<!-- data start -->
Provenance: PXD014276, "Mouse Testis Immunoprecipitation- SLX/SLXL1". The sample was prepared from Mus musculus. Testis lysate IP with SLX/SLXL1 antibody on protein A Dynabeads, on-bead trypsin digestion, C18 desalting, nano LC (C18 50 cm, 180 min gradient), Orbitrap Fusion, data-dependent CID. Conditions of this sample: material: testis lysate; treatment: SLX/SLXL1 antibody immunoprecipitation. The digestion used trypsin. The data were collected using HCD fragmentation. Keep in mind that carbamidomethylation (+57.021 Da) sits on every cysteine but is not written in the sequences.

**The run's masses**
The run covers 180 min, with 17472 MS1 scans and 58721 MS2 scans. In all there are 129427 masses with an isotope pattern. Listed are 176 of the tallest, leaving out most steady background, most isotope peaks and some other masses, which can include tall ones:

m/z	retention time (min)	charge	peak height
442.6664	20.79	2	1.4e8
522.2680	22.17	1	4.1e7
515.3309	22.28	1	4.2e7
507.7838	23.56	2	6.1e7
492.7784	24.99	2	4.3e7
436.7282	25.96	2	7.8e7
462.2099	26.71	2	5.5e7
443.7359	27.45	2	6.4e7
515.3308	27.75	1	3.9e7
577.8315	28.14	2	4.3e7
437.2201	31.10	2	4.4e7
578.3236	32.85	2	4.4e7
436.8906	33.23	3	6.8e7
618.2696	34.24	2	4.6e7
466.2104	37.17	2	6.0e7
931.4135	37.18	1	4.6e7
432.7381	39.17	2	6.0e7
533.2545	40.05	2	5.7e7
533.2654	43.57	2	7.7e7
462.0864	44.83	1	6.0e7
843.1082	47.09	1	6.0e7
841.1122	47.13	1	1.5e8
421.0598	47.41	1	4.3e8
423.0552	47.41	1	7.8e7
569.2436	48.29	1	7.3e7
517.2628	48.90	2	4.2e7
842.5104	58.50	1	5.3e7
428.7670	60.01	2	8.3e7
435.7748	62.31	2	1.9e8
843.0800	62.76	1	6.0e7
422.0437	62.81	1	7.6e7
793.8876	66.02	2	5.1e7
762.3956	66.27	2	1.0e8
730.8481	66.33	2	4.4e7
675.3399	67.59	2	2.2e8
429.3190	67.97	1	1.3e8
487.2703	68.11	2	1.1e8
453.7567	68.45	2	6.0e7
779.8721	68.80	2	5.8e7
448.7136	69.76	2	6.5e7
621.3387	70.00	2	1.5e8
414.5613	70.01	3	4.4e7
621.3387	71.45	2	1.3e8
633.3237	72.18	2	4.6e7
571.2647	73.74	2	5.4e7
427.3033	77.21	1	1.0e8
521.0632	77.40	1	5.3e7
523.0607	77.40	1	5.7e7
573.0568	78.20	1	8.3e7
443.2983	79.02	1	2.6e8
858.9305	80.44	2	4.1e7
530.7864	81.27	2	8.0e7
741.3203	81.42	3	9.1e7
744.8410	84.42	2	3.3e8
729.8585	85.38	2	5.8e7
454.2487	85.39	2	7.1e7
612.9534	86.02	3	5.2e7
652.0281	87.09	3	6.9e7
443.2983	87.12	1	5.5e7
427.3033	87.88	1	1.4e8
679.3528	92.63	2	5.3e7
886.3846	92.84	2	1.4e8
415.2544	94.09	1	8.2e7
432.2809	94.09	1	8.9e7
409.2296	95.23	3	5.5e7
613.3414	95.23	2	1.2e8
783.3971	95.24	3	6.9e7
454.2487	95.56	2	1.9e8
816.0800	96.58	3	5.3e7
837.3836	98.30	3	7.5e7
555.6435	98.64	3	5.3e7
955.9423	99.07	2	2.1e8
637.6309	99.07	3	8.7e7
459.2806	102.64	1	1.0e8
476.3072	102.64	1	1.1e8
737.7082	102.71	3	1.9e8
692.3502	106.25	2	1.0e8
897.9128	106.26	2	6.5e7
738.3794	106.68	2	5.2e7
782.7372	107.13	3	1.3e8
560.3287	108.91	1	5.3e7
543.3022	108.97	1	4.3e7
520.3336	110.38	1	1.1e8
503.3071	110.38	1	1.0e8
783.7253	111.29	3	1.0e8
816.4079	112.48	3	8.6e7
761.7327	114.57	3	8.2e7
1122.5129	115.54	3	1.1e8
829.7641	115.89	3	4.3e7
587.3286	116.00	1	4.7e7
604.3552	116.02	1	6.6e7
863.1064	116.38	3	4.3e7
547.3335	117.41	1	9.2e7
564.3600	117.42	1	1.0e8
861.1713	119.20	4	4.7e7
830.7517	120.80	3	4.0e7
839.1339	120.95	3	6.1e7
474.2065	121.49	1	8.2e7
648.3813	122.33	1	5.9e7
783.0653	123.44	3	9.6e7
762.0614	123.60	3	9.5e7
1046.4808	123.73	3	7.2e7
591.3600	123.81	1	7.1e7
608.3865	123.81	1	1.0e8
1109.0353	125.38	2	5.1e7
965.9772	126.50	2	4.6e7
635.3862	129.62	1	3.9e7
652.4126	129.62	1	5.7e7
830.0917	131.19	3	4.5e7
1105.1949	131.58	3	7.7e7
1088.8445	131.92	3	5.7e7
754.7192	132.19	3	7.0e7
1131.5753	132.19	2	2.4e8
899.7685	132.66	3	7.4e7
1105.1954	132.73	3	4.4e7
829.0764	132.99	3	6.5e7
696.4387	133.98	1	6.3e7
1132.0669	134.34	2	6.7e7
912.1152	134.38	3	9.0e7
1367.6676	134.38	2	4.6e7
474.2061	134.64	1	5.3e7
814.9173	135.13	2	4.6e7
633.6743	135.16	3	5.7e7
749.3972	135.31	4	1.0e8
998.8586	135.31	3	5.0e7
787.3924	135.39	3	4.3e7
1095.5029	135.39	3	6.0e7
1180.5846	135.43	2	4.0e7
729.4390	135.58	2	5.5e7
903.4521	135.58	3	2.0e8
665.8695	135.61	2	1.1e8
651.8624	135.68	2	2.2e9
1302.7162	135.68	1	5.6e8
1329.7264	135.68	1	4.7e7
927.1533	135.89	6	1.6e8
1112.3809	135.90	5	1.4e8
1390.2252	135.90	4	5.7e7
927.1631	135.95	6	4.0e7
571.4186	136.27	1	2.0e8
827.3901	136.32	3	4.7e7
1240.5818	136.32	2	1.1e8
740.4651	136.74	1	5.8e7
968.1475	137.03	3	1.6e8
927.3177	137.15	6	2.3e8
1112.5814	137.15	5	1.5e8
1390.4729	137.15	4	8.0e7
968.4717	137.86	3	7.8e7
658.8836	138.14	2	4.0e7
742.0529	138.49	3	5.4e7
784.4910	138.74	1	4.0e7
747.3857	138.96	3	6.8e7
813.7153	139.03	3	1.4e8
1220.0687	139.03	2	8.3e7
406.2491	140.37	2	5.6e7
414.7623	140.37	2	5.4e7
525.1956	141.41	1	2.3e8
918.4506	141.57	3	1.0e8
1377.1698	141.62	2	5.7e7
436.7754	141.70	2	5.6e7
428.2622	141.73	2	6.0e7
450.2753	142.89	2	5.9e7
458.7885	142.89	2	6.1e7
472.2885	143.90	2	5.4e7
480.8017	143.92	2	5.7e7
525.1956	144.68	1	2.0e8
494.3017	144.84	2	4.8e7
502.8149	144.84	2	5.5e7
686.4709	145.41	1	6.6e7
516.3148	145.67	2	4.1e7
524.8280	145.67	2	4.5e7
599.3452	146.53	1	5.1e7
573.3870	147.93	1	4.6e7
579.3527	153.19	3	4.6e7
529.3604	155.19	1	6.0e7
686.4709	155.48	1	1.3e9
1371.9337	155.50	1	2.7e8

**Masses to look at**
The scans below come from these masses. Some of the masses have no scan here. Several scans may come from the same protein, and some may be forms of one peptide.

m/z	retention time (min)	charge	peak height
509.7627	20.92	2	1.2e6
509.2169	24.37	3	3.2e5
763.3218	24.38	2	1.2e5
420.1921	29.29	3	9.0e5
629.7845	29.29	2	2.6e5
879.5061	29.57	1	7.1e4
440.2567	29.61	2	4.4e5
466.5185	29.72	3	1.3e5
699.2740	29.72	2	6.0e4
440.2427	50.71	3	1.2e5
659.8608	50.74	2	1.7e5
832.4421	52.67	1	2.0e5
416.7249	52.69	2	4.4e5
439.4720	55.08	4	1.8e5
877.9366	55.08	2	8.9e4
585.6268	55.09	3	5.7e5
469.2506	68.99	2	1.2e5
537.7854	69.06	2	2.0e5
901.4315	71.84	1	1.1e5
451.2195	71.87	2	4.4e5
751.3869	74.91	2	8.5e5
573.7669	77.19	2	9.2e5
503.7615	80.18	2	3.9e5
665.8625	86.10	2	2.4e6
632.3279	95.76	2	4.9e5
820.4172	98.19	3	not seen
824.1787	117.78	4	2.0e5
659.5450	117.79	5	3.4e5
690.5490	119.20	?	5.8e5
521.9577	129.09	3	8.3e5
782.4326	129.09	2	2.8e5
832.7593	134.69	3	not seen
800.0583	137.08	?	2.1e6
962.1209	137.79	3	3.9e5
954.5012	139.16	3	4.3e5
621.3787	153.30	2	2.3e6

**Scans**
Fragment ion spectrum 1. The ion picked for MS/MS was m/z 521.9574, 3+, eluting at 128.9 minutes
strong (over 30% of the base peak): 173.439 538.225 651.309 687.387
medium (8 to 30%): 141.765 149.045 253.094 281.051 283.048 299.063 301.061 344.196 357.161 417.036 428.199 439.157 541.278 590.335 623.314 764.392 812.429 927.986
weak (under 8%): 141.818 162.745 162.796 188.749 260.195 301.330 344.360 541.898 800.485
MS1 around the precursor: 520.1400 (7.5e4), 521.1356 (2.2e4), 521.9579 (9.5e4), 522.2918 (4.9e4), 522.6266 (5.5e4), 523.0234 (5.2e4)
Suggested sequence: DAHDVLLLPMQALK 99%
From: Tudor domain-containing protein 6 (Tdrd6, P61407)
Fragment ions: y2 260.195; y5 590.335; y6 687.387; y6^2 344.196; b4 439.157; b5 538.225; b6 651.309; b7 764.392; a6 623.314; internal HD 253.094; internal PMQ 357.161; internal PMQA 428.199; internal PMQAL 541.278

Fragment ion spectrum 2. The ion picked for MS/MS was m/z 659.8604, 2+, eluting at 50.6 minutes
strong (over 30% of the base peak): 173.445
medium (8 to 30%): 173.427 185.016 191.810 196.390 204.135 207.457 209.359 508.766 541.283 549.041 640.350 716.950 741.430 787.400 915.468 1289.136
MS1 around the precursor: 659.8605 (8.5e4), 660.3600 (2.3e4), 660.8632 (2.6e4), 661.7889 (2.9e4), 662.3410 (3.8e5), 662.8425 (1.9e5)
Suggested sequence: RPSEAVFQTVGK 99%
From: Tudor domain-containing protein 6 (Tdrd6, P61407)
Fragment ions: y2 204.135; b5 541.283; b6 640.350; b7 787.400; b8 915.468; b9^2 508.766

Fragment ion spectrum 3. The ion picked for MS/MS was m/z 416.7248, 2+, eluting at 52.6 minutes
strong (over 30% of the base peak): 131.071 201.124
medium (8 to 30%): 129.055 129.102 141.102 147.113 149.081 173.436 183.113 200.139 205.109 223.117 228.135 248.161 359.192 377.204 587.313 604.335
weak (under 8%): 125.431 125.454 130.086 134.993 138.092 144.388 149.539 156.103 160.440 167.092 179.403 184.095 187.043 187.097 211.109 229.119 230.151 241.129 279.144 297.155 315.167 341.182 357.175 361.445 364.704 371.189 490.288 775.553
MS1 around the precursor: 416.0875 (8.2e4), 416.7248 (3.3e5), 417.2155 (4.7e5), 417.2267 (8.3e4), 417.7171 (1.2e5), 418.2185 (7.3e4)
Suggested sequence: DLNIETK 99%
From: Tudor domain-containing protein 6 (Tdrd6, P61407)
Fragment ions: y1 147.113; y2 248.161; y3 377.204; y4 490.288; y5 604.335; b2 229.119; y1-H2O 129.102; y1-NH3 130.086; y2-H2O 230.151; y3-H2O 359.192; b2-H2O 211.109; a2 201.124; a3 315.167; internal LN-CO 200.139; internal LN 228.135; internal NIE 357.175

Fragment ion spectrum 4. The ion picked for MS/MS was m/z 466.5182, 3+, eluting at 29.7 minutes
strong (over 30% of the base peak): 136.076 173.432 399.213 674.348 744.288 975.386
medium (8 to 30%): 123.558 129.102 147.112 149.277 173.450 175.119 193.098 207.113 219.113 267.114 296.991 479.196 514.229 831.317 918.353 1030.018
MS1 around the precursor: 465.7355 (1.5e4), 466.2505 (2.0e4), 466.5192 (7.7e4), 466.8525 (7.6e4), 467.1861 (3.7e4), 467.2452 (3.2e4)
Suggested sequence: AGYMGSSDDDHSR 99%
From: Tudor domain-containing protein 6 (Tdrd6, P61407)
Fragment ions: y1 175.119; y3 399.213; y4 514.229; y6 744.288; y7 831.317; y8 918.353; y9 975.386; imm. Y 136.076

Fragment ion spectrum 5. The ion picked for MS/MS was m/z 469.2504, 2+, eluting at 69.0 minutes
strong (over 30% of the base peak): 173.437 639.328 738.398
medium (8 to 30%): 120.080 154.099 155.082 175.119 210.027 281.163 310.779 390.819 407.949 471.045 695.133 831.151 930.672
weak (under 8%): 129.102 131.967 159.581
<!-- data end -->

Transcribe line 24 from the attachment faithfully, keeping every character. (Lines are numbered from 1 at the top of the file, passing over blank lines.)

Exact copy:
462.0864	44.83	1	6.0e7